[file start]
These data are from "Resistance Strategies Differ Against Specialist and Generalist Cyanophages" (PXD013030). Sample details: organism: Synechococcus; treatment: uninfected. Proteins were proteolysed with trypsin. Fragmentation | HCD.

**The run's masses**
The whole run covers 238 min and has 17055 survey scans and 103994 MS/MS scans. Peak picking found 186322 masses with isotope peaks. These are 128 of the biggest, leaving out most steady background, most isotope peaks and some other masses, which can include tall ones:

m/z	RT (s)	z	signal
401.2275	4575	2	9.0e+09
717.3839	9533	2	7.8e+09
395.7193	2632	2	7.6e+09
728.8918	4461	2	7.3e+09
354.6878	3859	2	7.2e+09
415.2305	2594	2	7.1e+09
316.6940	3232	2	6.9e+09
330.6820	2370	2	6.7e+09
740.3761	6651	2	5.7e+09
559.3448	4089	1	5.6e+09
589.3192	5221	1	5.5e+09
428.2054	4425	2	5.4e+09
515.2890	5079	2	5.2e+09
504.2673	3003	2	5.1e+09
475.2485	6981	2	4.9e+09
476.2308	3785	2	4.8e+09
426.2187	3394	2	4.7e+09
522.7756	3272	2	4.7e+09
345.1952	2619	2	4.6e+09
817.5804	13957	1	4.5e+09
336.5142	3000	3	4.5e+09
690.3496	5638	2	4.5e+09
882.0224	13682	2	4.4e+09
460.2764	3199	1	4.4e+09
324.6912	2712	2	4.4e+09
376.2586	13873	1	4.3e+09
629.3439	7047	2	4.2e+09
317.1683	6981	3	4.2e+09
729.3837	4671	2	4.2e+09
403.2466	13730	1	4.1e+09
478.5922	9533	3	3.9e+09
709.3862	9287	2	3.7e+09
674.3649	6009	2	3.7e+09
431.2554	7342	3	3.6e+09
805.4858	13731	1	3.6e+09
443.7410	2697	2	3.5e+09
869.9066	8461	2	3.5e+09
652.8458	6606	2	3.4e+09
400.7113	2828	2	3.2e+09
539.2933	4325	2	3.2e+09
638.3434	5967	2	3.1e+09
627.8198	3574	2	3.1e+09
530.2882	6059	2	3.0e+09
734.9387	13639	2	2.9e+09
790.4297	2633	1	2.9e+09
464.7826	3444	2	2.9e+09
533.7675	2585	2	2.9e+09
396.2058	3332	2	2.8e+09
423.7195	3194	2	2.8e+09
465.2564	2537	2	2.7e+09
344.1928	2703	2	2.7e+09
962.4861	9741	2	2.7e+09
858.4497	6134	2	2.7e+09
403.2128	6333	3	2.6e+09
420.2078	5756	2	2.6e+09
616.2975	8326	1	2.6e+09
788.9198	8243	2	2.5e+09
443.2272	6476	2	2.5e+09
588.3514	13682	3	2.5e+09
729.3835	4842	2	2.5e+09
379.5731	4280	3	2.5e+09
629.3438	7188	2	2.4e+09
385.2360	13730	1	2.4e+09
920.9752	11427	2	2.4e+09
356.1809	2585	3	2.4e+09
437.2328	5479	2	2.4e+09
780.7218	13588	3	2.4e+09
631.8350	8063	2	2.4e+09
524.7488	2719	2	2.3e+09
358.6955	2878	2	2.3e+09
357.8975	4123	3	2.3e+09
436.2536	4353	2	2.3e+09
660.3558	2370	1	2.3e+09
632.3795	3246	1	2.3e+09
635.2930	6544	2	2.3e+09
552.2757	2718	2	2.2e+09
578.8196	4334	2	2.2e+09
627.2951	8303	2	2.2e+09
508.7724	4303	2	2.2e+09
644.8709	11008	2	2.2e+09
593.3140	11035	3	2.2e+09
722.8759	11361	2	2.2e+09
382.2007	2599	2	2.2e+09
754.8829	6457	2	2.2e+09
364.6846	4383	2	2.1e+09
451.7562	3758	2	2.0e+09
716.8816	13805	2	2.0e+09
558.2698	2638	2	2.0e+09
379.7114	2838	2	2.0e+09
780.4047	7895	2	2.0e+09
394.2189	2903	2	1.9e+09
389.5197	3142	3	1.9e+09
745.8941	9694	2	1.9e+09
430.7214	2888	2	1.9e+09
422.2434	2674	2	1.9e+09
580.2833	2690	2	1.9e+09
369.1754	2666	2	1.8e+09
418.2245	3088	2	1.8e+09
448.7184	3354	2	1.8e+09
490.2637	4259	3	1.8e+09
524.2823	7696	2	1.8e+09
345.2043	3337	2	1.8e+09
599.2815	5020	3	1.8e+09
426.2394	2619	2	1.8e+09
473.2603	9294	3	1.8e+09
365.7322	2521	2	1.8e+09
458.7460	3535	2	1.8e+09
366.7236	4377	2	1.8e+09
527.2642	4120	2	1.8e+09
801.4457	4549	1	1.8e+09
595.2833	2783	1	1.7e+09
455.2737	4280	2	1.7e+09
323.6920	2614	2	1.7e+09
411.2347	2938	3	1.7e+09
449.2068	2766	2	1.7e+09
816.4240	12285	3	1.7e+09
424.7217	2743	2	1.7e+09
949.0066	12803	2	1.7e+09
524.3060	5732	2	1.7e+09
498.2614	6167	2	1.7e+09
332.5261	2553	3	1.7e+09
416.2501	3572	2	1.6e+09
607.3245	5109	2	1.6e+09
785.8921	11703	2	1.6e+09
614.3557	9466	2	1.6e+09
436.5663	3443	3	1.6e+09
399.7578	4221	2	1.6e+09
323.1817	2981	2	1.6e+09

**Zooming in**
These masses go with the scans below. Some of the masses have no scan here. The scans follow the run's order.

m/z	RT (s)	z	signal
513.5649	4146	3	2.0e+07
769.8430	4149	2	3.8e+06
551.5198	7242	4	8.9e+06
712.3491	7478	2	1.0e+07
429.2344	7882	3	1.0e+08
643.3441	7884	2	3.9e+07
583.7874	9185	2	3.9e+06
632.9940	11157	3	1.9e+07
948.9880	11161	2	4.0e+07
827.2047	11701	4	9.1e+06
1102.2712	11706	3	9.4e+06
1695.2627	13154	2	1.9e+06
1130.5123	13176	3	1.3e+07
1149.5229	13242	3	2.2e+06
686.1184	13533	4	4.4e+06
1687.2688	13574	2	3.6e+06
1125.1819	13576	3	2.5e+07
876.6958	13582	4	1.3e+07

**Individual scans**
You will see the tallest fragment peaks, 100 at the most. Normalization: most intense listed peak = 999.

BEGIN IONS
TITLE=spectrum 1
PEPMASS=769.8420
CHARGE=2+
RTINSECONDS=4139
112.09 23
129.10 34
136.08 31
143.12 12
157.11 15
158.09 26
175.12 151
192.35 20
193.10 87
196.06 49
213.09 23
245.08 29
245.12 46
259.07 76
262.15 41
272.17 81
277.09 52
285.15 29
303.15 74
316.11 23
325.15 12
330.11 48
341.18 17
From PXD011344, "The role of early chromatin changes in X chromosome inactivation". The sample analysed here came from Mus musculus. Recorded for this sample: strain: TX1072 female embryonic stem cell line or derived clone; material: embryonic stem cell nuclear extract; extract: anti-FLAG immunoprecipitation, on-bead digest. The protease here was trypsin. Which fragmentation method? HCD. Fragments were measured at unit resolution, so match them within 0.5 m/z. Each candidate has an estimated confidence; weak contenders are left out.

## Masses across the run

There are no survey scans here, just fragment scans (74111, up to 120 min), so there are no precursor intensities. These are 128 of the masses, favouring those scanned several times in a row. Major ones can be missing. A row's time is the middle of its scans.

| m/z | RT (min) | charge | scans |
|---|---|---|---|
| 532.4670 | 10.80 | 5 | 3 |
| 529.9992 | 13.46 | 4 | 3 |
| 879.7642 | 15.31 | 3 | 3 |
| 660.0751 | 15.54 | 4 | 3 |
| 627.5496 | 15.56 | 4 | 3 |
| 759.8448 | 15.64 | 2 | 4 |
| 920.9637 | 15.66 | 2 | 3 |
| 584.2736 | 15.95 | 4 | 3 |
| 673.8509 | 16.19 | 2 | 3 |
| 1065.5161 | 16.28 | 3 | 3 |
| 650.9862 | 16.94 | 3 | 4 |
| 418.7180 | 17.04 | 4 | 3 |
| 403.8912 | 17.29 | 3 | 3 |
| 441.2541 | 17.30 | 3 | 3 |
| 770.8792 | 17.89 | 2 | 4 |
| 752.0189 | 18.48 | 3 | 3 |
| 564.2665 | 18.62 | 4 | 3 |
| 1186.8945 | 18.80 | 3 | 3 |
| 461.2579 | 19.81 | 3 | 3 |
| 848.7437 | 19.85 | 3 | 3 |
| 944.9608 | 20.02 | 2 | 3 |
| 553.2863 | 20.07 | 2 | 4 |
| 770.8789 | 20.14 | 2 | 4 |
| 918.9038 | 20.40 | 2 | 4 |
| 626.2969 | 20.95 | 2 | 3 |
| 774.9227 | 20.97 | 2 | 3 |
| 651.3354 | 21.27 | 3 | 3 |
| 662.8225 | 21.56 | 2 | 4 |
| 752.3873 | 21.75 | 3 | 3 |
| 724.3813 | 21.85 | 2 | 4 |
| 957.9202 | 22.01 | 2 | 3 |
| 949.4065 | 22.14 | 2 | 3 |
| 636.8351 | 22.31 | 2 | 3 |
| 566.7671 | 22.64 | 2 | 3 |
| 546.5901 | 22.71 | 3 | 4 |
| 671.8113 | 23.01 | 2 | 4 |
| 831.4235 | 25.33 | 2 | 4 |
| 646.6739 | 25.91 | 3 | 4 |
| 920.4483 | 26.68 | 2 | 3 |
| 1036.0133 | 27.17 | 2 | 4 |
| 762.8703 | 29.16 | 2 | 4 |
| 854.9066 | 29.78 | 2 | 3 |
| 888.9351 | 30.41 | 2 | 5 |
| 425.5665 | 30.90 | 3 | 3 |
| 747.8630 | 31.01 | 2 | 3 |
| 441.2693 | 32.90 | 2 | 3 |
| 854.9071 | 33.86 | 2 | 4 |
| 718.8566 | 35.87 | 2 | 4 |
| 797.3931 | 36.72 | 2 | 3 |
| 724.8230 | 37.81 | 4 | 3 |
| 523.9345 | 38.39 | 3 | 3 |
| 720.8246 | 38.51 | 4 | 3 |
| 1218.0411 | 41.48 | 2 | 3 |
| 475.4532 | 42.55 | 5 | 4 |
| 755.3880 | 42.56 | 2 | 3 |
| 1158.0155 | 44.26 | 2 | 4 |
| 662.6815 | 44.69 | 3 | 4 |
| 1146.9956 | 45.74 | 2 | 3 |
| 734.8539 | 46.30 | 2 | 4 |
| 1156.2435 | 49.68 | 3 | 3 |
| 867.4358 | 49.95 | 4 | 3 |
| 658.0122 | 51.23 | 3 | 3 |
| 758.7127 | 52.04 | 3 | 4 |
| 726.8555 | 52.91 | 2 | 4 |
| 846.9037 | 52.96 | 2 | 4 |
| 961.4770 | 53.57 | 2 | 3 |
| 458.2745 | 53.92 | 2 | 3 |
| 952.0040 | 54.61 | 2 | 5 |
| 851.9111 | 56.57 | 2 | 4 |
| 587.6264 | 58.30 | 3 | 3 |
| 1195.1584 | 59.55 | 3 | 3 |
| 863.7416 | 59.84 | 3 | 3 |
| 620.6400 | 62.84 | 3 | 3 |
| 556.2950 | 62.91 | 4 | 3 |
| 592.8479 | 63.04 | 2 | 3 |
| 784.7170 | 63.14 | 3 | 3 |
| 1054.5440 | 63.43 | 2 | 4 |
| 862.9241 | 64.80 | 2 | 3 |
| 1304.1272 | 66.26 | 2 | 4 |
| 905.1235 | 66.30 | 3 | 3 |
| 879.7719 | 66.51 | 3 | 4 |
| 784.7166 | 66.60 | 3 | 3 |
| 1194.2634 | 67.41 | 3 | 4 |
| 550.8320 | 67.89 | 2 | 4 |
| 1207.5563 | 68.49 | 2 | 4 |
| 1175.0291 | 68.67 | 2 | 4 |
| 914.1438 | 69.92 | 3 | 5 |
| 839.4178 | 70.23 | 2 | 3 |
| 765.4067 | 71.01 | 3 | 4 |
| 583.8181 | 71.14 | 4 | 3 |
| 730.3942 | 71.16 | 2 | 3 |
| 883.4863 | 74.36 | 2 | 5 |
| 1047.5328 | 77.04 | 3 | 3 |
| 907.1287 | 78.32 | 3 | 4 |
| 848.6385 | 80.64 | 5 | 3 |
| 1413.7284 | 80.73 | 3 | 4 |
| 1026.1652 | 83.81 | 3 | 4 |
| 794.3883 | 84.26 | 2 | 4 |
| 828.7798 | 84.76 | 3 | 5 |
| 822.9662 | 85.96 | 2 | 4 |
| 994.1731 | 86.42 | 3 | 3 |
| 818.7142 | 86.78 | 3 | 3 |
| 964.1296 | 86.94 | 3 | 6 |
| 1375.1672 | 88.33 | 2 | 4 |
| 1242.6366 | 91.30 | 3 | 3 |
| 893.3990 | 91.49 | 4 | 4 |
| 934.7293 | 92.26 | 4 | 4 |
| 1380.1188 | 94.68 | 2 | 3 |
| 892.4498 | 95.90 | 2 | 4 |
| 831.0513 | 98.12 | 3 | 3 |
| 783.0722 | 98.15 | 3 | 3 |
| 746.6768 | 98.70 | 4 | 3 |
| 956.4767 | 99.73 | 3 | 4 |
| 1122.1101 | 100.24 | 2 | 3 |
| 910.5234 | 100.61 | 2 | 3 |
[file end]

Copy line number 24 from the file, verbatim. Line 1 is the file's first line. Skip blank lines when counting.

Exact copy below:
817.5804	13957	1	4.5e+09